A look back on : Women’s Rights achievements of 2017 | Sunday Observer

A look back on : Women’s Rights achievements of 2017

The year 2017 has come to an end. Another circle around the sun has been completed by us. Looking back, one may say, the justice system has acted in favour of the vulnerable minorities of society such as, women and the girl child. The Minister of Justice, who is also a woman, has taken a number of initiatives to make the institutions of law enforcement and justice more gender sensitive. Not only in Sri Lanka, the black letter law all over the world was changed for the betterment of women and the girl child. Let us reminisce once more what our society has achieved collectively to dawn a better future for them.

The Jaffna rape case

The culprits of the rape and murder of Vidya in Jaffna were duly punished in the courts this year. Sivaloganathan Vidya was brutally tortured and raped, and ultimately killed by a gang of men, nine of whom were brought to justice after intense investigations. On September 27, seven of these men were imposed with capital punishment, by a three-bench panel of judges. Despite the lack of efficiency in our justice system in general, the verdict was given after a trial period of four months. “Vidya may not be alive anymore,” said the media. “But justice is very much alive”.

The Nirbhaya judgment

The heart wrenching rape and murder of Nirbhaya in Delhi last year was finally met with justice this year. Jyothi Pandey, known as Nirbhaya (Fearless) was gang-raped and tortured in a moving bus in New Delhi, one night in December, 2013. Boosted by a surge of protests conducted by activists, the Supreme Court of India ordered four of the six culprits to be hanged to death. The juvenile justice laws of India were also amended and new legislation brought in to pave the way to enable the law to produce in courts, minors of 16 years of age and above, as adults.

The Indian Supreme Court delivered a number of progressive judgements during this year, such as, declaring “Triple Talaq” i.e. divorcing Muslim wives by uttering the word Talaq thrice, to be unconstitutional and invalid, and amending laws on marital rape, by re-interpreting child marriage as rape. Given the cultural and religious foundation on which the Indian society has been built, these judgements can be identified as a victory, not only for Indian women, but also for women of the Asian Continent, as a whole.

Awaiting answers

The Madras High Court has recently given an order for a report to be submitted in January 2018, seeking answers for the rising levels of sexual violence against women. The report will analyze whether the rise of sexual violence in India is due to the “sexual starvation” among men, in view of various cultural, religious, ethical and moral prohibitions inflicted upon them. It will also analyze whether the fall in the sex ratio and the rise of alcohol consumption, increasing availability of pornographic material as well as female infanticide has had an impact on the rise of sexual violence throughout the country. The judiciary awaits the answers, and will take necessary steps to mitigate the negative repercussions of these reasons.

Where are we?

The world has lit their eyes towards achieving gender justice. Men and women from the LGBT community are also making their way towards society without the fear of being judged. This is actually a very satisfactory situation. People are keen on knowing the law and their Rights. Women are not planning on sitting in a corner while the world develops. They insist on achieving what they deserve in society. The new Minister of Justice has declared that the Ministry has made all plans to duly amend the laws on marital rape, making it an offence punishable by law. People lose faith in the justice system due to its delays, which will be hopefully rectified in the future. With all these steps being taken, the women and girl child of the country can have hopes on a better tomorrow.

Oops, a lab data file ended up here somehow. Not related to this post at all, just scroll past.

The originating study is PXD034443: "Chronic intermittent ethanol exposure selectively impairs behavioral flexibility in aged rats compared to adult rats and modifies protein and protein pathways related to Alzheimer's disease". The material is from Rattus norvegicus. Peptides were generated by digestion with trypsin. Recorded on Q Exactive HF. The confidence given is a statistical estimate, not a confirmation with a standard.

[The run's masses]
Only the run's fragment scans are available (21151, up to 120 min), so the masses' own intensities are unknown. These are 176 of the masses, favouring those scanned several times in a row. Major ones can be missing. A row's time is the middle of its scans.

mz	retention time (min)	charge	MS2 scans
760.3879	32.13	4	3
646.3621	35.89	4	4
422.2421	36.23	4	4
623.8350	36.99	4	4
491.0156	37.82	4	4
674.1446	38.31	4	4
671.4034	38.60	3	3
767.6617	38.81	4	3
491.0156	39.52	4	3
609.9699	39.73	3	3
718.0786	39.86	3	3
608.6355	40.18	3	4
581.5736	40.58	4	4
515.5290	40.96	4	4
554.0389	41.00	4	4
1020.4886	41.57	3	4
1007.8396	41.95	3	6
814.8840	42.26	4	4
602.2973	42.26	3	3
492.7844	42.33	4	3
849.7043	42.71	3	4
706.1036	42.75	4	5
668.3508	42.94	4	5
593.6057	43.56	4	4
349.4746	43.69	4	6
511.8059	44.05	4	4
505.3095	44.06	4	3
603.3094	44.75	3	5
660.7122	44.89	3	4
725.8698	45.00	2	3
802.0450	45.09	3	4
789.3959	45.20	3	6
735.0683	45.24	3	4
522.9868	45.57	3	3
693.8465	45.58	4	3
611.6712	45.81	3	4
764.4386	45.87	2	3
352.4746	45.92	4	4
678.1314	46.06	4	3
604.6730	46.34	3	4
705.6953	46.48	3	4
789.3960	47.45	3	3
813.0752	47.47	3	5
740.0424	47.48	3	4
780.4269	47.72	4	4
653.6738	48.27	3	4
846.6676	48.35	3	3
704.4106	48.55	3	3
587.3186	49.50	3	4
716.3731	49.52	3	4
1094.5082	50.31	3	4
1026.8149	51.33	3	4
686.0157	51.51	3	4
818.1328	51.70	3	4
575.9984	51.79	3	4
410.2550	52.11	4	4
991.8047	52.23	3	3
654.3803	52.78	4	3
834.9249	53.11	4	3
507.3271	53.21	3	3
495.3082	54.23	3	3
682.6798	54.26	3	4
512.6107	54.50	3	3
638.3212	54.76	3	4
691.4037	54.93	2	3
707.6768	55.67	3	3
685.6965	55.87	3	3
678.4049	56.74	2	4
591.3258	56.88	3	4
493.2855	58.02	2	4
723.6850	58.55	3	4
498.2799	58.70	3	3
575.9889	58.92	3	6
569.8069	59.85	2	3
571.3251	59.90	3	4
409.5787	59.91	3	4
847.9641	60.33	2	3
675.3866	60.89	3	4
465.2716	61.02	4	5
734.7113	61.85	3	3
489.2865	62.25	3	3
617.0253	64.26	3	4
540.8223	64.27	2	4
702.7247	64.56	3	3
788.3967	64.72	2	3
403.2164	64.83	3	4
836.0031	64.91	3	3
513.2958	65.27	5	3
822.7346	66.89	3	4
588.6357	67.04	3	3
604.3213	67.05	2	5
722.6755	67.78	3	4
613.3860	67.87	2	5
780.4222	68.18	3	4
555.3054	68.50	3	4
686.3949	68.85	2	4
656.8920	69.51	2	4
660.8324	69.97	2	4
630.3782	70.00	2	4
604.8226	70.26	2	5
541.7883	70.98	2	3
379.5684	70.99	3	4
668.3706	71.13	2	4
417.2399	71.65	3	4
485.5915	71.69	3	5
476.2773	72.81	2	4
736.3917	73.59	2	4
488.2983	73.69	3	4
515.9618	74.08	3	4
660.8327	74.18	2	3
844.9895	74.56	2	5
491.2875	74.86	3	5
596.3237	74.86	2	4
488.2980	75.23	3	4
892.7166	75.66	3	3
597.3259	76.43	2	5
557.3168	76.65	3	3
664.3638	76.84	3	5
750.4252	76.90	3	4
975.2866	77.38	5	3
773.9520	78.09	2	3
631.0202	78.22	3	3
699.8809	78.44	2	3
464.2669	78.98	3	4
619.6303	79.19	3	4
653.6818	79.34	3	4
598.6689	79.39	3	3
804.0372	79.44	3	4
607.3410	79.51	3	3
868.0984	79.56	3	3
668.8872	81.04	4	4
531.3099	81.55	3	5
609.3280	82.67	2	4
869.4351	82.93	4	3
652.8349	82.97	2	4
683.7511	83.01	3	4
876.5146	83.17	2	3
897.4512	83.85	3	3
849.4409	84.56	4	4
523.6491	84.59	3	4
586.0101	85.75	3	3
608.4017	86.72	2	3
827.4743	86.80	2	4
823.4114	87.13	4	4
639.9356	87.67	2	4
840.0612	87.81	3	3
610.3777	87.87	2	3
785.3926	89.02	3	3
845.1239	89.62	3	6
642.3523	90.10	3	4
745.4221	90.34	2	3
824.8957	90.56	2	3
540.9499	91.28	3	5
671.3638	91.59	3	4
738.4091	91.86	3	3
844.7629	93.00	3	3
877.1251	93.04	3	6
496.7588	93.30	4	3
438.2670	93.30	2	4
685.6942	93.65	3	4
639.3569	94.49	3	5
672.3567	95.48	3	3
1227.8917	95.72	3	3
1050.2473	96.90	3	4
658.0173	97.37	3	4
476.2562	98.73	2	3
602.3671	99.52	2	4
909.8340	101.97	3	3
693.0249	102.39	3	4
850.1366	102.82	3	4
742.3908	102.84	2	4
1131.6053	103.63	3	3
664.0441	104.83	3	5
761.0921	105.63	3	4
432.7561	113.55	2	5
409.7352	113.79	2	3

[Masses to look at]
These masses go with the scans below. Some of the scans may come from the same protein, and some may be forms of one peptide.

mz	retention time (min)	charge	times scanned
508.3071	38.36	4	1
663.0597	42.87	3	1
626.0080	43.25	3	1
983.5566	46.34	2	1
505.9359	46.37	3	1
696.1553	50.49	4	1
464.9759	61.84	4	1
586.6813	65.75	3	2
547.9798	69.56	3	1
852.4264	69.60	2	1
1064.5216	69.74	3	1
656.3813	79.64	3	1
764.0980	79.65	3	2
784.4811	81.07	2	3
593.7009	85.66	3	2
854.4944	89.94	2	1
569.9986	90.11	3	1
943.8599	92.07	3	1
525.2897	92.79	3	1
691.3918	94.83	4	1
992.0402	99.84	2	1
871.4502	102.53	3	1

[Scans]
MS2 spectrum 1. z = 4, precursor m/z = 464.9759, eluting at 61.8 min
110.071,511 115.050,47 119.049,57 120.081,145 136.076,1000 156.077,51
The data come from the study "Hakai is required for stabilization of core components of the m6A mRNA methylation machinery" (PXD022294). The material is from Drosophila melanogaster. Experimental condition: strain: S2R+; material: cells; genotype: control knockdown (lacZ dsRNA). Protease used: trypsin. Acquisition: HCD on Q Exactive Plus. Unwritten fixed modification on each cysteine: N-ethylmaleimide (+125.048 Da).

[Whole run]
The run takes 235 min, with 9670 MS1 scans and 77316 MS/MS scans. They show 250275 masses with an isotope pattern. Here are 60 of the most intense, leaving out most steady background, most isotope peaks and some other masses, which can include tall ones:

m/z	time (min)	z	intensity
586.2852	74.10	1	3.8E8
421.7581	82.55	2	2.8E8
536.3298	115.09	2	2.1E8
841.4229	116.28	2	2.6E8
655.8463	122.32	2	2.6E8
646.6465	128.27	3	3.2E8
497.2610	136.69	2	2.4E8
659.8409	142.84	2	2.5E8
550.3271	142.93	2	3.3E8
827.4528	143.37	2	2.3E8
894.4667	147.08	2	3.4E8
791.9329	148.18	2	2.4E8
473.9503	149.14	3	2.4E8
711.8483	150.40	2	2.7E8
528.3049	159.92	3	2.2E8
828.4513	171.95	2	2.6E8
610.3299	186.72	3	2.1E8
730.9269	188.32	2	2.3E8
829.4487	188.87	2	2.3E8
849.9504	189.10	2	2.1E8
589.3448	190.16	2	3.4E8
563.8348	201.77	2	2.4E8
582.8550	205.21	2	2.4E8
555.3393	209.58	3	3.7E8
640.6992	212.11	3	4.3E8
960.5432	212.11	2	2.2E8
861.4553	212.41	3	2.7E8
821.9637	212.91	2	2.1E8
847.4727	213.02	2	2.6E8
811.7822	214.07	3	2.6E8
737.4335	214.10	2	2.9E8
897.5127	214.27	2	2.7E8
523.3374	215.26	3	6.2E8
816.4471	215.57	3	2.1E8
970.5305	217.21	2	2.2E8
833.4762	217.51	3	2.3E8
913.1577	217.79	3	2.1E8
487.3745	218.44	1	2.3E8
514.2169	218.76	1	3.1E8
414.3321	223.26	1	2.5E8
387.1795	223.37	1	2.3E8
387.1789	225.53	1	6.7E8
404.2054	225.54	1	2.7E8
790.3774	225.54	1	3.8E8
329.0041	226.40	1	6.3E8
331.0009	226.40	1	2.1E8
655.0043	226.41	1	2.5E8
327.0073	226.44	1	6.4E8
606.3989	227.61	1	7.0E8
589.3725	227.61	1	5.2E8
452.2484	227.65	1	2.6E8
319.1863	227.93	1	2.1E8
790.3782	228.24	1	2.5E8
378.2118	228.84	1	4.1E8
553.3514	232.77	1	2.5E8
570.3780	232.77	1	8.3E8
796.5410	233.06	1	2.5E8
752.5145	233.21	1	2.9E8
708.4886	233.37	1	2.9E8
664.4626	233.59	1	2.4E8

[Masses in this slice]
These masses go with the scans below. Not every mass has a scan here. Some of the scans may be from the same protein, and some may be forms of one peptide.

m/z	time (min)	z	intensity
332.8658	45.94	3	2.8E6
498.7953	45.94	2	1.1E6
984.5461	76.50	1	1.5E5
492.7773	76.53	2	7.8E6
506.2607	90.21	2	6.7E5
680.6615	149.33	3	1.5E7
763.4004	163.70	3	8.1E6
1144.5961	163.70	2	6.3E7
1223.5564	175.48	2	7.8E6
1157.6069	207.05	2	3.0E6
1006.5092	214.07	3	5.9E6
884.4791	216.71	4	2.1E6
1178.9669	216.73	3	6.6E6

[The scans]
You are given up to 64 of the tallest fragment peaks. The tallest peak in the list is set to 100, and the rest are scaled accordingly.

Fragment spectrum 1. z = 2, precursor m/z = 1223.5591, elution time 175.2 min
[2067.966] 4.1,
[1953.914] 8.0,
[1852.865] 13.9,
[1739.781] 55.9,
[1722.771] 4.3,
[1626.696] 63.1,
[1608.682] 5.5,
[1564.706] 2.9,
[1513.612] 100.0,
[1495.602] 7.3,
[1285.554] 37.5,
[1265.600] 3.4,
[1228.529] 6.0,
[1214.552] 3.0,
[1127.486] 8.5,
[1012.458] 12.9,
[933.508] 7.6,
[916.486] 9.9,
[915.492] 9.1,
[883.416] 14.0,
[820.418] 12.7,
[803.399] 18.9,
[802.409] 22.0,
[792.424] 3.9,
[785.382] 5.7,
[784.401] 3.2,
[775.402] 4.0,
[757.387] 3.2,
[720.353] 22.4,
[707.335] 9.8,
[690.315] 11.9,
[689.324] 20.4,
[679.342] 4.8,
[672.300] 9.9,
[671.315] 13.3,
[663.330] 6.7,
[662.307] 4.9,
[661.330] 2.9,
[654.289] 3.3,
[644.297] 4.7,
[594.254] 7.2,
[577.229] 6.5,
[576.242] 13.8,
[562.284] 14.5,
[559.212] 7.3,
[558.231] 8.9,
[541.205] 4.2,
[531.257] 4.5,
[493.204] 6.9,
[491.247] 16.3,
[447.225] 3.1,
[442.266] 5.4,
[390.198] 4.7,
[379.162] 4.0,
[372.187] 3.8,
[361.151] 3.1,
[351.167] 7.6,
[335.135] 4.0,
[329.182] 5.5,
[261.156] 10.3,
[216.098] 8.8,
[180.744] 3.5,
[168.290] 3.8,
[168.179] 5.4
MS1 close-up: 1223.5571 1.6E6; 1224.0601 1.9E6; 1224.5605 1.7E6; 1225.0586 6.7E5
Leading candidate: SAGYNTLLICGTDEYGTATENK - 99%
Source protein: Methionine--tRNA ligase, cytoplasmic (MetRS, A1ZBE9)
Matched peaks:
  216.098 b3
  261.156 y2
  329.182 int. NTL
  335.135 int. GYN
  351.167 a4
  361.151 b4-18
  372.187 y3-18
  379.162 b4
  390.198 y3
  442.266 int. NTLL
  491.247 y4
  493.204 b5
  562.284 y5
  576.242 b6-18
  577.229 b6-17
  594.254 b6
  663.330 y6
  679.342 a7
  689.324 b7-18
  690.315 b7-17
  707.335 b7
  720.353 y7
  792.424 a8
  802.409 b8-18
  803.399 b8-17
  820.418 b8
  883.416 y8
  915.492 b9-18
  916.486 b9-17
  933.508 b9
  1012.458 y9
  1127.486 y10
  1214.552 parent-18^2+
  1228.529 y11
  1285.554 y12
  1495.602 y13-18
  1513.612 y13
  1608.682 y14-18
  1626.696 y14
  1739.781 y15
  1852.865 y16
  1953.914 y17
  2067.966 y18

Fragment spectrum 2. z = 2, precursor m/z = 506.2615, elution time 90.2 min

Yet, lacunae in the law are found a dime a dozen. It is the duty of the authorities to identify and rectify them. We are yet to adjust according to the changes taking place around the world. Our attitudes that are inculcated within us should be changed. Hence, we must realize the fact that changing the wordings in the law will not suffice.

The ‘Vendom’ incident

A Smart condom vending machine named, the “Vendom” was established by the Family Planning Association this year. It was an initiative taken for the betterment of sexual health of the citizenry. Despite the bona fide intention behind it, the Vendom was subjected to many criticisms. It is this that we need to positively change. People are not yet open to concepts such as, the Vendom. The aim of introducing such novel instruments is to enhance the knowledge and understanding among the public about safe sexual practices. But, without the cooperation of the public, all these efforts will be like seeds thrown on barren soil. It is high time we collectively understand the necessity to promote and maintain the good efforts taken, as such necessity is felt now more than ever.

Lessons for 2018

It is never too late to make a positive change. The new year is almost here, and no time is more suitable for it than now. All these experiences should be seen as lessons learnt in 2017. National, regional and international platforms are being assembled for the betterment of women and the girl child. It is our duty to make sure that all such efforts are not wasted in vain. The day we accept the reality and take measures to make their tomorrow better, the nation will thrive and flourish, and set upon a better journey towards all, embracing success. 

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